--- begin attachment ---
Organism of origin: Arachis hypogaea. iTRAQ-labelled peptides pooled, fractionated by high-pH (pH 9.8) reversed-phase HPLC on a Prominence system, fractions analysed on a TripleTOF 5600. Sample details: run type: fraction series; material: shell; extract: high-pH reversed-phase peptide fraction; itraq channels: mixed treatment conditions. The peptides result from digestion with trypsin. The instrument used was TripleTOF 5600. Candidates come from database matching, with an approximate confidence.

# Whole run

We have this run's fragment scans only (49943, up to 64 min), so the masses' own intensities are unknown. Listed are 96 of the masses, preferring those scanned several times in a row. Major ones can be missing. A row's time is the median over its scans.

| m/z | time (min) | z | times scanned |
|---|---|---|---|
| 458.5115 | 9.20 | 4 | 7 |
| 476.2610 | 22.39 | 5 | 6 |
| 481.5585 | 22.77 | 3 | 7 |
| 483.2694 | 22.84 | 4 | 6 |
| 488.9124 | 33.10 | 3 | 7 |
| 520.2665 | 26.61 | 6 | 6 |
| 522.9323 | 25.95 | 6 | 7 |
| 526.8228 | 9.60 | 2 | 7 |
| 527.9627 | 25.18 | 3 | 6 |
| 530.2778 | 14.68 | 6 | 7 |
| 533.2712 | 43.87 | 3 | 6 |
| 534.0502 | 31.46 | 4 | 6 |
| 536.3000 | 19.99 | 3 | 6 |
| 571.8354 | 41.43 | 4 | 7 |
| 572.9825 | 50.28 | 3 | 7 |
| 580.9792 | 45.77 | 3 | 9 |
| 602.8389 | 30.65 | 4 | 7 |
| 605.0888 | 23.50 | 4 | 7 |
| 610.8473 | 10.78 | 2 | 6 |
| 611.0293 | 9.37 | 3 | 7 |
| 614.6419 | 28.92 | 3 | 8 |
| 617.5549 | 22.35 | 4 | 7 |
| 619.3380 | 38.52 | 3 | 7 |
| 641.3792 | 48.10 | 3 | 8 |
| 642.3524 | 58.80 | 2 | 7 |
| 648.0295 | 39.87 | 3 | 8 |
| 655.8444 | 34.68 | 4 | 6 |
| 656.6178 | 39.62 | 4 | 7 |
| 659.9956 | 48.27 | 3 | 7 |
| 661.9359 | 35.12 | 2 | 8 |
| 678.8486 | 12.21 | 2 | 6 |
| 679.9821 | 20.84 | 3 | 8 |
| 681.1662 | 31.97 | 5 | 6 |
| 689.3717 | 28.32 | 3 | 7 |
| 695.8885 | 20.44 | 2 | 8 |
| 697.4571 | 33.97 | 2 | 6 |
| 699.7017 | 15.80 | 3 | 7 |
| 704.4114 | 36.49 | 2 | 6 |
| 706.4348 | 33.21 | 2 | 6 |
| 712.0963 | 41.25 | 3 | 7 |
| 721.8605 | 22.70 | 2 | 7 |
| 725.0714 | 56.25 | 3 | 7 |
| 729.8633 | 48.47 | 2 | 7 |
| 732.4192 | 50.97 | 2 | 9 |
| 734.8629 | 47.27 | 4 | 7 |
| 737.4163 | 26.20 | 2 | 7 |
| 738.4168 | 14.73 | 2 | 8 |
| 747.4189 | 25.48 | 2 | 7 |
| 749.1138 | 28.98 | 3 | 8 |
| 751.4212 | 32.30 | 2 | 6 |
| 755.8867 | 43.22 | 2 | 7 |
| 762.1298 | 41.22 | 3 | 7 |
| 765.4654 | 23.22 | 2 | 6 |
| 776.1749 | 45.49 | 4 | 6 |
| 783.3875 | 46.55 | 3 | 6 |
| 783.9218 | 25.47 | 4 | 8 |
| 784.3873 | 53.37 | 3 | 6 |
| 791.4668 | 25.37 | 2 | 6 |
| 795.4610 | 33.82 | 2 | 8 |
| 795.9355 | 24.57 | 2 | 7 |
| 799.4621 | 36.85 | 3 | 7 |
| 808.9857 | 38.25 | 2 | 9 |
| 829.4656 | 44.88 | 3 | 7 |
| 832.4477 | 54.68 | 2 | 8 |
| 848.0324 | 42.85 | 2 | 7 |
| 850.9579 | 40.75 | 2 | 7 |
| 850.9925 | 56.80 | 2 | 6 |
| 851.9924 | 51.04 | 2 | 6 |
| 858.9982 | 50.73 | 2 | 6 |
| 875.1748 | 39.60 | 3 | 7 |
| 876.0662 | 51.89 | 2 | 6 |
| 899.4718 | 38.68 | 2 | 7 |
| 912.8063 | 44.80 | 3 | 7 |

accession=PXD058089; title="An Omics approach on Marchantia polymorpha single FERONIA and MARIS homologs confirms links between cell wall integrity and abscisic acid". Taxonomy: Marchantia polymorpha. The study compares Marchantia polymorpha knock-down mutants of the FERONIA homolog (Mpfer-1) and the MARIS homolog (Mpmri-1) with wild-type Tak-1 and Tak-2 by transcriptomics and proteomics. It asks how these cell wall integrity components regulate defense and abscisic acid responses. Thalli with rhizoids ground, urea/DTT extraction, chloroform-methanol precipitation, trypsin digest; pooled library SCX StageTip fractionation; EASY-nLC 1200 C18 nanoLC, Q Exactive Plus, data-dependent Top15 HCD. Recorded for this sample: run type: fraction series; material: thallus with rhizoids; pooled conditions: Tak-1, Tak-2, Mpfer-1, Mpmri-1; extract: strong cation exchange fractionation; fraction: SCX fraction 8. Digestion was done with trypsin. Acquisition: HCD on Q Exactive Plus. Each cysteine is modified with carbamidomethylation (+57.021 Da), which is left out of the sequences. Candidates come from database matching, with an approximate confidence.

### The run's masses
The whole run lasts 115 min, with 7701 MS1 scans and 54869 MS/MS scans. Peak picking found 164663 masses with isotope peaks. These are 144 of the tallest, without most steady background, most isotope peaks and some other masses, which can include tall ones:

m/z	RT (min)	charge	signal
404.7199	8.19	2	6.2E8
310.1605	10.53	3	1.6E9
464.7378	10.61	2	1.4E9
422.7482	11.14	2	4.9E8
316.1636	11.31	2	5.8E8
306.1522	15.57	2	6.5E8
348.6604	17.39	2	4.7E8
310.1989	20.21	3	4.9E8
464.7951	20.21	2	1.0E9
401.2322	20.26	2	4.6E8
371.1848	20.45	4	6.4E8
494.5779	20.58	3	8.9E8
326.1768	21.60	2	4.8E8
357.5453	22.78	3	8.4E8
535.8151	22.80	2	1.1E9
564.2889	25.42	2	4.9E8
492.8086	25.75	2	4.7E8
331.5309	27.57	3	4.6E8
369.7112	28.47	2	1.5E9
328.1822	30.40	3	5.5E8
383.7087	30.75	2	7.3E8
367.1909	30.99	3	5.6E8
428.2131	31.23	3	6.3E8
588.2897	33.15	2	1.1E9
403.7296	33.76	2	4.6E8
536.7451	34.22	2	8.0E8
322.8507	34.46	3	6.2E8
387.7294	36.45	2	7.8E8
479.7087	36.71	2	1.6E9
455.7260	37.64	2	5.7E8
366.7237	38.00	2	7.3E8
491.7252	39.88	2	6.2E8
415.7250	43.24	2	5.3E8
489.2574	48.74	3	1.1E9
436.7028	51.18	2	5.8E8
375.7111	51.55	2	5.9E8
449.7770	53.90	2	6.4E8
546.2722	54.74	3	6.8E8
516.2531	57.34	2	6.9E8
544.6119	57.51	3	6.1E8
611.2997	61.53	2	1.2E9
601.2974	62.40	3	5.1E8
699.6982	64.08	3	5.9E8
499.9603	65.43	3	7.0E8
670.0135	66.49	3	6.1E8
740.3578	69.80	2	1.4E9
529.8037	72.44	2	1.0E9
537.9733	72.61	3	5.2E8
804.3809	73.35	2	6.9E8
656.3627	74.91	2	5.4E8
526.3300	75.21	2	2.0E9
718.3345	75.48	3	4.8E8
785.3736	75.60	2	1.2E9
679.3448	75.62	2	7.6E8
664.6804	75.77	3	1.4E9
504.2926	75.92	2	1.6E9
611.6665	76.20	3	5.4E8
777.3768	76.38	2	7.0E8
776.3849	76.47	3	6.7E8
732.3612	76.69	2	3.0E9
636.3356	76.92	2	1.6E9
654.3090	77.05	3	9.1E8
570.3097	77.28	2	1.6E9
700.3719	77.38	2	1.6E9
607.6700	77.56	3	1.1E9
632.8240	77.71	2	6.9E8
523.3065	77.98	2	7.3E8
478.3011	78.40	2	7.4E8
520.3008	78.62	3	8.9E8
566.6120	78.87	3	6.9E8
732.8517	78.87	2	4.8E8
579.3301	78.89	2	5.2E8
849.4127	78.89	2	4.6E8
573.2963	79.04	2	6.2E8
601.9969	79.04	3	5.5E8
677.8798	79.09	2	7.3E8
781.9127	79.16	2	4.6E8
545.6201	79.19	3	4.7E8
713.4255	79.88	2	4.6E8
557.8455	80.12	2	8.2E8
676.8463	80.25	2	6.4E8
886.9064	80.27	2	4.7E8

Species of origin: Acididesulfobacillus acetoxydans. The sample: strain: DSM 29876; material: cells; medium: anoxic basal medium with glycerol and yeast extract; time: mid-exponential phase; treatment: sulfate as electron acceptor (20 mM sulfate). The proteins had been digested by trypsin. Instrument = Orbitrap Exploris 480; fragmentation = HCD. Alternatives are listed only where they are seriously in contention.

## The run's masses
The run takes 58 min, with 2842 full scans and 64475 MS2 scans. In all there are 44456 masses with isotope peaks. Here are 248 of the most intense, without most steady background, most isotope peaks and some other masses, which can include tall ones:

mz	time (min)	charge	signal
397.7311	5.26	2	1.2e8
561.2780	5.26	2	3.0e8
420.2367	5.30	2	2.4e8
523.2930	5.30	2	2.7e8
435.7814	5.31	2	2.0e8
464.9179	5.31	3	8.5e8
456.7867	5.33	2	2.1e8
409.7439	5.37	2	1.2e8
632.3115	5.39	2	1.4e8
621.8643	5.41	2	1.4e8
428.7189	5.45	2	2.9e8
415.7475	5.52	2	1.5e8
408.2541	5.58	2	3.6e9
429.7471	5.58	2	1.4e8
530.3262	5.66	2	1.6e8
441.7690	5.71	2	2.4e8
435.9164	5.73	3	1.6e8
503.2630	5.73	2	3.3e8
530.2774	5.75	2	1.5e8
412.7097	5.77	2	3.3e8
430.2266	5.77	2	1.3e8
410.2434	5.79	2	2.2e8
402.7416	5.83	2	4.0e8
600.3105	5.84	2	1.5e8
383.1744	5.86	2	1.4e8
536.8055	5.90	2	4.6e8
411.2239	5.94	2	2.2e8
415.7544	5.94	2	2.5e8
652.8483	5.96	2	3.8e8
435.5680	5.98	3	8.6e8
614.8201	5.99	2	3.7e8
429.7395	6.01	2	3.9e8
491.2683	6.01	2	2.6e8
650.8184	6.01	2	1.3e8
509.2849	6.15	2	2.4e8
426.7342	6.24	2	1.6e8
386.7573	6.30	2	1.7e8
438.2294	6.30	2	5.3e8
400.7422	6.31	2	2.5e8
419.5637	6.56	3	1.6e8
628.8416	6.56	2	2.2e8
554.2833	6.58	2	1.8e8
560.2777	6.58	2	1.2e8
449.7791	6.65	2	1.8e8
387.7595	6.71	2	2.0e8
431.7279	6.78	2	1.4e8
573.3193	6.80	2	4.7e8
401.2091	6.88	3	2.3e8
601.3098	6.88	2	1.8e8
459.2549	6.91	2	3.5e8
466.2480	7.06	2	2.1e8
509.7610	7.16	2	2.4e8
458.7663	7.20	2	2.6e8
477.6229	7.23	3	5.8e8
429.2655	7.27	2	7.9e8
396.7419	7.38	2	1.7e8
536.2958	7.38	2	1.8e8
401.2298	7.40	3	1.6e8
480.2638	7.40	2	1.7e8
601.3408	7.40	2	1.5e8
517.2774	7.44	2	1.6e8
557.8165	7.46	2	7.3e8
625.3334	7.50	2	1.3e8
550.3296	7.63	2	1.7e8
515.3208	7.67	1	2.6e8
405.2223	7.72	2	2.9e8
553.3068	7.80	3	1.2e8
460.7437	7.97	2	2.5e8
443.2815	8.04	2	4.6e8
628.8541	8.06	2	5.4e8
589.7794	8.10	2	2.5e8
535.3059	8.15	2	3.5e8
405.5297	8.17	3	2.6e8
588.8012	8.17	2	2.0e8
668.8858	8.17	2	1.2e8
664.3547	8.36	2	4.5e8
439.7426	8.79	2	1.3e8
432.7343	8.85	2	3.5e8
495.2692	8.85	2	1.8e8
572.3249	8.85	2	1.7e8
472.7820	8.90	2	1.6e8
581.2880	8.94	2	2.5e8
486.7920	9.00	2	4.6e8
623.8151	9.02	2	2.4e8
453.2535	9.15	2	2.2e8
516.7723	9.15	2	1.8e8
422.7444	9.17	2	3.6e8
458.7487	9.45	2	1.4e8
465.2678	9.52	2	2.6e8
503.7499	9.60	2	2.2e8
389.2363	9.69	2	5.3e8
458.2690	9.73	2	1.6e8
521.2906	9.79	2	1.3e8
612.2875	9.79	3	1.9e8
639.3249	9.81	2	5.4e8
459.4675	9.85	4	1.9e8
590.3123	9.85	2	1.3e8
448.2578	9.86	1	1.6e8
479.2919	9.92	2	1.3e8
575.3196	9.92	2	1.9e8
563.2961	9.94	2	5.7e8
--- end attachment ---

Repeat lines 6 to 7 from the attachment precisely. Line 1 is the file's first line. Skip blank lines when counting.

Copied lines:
| 458.5115 | 9.20 | 4 | 7 |
| 476.2610 | 22.39 | 5 | 6 |